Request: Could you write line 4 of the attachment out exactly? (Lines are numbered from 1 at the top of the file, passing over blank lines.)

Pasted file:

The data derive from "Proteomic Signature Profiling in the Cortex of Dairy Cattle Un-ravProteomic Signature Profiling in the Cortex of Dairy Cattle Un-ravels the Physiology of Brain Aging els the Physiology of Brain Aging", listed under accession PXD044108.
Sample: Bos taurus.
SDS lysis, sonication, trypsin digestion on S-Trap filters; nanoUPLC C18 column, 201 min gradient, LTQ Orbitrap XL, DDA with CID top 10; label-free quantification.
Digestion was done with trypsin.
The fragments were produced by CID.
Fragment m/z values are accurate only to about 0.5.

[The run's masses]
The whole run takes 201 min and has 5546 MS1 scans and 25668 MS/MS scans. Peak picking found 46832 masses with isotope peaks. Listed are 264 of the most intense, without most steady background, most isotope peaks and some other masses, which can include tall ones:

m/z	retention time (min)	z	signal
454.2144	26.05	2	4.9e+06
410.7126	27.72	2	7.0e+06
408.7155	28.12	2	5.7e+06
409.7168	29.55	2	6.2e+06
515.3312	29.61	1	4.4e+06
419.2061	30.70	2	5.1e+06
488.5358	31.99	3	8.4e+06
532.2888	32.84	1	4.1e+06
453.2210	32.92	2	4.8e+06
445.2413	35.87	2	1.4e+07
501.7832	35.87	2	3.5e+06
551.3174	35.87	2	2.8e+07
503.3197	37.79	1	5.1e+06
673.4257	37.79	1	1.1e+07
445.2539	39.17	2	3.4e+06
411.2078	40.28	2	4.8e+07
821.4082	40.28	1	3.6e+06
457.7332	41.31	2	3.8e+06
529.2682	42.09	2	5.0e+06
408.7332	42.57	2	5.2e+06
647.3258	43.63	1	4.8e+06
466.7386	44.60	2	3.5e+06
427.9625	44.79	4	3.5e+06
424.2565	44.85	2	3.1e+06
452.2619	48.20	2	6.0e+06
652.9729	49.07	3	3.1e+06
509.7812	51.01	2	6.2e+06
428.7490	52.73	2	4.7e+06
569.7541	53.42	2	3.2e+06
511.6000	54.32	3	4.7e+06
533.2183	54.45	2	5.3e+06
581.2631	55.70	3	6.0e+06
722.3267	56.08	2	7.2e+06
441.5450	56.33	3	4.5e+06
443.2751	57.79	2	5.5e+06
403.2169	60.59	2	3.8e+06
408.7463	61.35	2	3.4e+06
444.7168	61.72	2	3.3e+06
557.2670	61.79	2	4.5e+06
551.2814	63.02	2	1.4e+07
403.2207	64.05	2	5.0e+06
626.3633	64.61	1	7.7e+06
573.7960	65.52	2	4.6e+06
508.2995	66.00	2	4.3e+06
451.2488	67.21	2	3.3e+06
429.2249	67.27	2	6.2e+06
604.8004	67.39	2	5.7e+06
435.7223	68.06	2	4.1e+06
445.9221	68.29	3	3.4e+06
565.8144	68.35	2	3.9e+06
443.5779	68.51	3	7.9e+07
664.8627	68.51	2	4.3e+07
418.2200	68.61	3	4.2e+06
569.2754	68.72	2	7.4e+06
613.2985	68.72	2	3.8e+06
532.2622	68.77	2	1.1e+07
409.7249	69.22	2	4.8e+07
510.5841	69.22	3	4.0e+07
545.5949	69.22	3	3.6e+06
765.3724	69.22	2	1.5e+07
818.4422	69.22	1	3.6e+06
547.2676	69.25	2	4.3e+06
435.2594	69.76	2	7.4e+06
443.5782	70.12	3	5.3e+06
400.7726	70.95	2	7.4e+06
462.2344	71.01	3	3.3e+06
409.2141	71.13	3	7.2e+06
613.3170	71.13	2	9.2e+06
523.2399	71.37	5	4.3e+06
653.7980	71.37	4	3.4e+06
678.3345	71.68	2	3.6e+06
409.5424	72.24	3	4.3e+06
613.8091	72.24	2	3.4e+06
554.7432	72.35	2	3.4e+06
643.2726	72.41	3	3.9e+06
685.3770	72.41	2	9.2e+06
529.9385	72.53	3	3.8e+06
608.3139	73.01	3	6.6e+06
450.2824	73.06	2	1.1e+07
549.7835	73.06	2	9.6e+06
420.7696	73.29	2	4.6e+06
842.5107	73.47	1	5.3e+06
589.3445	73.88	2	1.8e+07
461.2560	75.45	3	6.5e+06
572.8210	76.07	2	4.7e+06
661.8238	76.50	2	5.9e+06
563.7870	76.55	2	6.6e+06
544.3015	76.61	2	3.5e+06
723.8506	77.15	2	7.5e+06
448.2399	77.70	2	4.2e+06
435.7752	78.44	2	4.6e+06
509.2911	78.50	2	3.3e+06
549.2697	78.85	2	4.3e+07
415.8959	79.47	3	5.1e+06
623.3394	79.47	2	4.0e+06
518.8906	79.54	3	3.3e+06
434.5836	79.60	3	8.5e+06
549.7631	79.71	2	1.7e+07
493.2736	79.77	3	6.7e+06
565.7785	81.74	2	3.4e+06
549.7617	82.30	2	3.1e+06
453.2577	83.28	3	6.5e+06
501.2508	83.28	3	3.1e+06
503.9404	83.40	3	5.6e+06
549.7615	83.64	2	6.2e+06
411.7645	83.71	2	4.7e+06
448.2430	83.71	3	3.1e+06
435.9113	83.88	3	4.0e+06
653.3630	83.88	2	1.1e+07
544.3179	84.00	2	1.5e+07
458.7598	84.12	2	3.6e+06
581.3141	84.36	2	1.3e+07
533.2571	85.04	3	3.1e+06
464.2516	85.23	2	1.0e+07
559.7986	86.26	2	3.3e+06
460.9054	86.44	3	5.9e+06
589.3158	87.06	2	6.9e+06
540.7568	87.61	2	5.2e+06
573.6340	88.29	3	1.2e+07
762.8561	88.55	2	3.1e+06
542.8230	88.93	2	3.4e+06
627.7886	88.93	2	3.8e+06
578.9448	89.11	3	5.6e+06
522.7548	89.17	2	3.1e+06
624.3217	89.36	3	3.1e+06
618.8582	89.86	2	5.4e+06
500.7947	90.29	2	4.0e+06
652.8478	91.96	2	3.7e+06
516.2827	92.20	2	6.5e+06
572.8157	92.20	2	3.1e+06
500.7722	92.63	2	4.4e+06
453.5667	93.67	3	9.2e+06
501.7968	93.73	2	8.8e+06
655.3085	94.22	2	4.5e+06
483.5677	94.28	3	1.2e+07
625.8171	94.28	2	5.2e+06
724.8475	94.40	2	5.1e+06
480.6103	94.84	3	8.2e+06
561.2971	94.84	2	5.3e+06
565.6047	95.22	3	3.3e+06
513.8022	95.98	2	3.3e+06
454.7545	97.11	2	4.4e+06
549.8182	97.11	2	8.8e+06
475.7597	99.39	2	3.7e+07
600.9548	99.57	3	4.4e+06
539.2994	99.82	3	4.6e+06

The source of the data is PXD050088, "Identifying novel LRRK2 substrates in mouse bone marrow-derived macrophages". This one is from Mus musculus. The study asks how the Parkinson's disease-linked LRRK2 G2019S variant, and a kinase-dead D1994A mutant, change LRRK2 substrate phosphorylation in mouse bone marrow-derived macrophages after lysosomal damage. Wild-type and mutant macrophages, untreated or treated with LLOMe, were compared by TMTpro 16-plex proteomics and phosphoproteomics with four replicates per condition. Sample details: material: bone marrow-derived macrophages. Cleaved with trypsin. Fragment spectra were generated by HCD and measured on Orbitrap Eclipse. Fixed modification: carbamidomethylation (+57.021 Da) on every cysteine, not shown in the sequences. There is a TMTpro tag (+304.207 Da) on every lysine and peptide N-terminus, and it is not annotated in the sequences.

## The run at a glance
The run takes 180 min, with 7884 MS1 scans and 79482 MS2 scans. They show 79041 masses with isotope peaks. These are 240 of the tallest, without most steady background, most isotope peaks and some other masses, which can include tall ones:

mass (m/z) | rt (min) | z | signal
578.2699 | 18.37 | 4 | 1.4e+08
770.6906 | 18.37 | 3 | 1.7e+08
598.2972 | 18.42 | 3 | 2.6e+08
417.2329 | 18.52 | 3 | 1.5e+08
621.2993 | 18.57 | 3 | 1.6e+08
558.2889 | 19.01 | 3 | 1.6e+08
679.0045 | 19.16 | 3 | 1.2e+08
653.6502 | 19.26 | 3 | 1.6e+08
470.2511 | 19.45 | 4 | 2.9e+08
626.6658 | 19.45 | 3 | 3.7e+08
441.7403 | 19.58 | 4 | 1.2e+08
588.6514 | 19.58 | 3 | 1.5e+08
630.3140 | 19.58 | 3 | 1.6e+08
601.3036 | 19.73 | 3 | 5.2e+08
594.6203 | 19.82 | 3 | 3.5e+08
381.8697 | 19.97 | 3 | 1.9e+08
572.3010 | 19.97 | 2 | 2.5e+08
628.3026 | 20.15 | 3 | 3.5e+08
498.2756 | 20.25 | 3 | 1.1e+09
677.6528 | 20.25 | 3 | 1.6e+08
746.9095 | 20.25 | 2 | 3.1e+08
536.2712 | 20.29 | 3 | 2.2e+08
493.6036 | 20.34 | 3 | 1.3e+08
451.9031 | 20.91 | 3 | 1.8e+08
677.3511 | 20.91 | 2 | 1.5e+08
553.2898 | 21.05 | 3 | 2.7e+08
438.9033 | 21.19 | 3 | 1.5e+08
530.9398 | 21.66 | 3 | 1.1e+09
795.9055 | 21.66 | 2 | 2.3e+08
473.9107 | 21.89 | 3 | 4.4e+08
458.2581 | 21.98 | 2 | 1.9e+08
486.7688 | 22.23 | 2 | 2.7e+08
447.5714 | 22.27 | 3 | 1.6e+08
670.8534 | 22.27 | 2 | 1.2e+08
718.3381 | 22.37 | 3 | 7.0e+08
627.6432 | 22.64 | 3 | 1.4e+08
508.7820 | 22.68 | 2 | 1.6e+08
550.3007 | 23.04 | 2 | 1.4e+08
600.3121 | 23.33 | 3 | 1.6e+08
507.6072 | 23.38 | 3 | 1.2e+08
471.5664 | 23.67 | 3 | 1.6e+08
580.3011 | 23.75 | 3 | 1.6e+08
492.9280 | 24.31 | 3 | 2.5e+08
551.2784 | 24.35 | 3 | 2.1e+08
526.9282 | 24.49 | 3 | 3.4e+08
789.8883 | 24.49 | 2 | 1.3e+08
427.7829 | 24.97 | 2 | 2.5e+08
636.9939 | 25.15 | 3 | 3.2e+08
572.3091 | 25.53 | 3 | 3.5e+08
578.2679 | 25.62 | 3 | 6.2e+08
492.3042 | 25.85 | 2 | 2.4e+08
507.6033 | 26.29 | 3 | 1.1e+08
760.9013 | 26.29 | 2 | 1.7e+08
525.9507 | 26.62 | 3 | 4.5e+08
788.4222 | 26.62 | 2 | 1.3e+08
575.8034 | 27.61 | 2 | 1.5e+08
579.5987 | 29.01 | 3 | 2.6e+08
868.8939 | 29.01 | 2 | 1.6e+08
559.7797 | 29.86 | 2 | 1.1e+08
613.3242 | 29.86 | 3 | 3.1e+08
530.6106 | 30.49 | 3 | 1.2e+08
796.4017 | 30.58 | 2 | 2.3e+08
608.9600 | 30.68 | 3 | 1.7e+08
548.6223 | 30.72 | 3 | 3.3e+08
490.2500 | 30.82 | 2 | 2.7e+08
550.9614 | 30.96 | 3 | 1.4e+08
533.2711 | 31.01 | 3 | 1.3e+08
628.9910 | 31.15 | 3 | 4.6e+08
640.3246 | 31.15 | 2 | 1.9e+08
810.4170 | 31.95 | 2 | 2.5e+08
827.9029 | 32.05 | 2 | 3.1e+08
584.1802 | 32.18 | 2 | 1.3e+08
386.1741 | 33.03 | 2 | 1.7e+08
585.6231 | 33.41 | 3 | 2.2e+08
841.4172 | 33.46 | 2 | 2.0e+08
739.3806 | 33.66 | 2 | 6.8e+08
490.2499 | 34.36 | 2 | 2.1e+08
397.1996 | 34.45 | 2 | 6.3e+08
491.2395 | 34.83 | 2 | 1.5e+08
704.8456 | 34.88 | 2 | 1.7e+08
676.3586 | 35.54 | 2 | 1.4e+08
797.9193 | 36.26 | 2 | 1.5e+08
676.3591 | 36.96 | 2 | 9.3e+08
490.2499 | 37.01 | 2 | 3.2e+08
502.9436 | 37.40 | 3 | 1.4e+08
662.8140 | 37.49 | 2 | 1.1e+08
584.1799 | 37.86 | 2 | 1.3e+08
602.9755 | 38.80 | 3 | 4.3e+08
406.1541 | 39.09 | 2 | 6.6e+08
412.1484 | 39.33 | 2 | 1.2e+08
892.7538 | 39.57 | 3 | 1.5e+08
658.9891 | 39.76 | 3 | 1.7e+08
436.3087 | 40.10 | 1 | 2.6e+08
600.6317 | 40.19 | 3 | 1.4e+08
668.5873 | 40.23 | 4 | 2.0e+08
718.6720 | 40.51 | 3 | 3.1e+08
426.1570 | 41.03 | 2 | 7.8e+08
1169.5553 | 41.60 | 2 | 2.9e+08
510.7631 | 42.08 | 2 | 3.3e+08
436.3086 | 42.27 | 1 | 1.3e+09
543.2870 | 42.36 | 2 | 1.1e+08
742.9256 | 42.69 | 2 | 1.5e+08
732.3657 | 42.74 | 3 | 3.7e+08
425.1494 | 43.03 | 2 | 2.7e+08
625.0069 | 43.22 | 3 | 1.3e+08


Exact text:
Digestion was done with trypsin.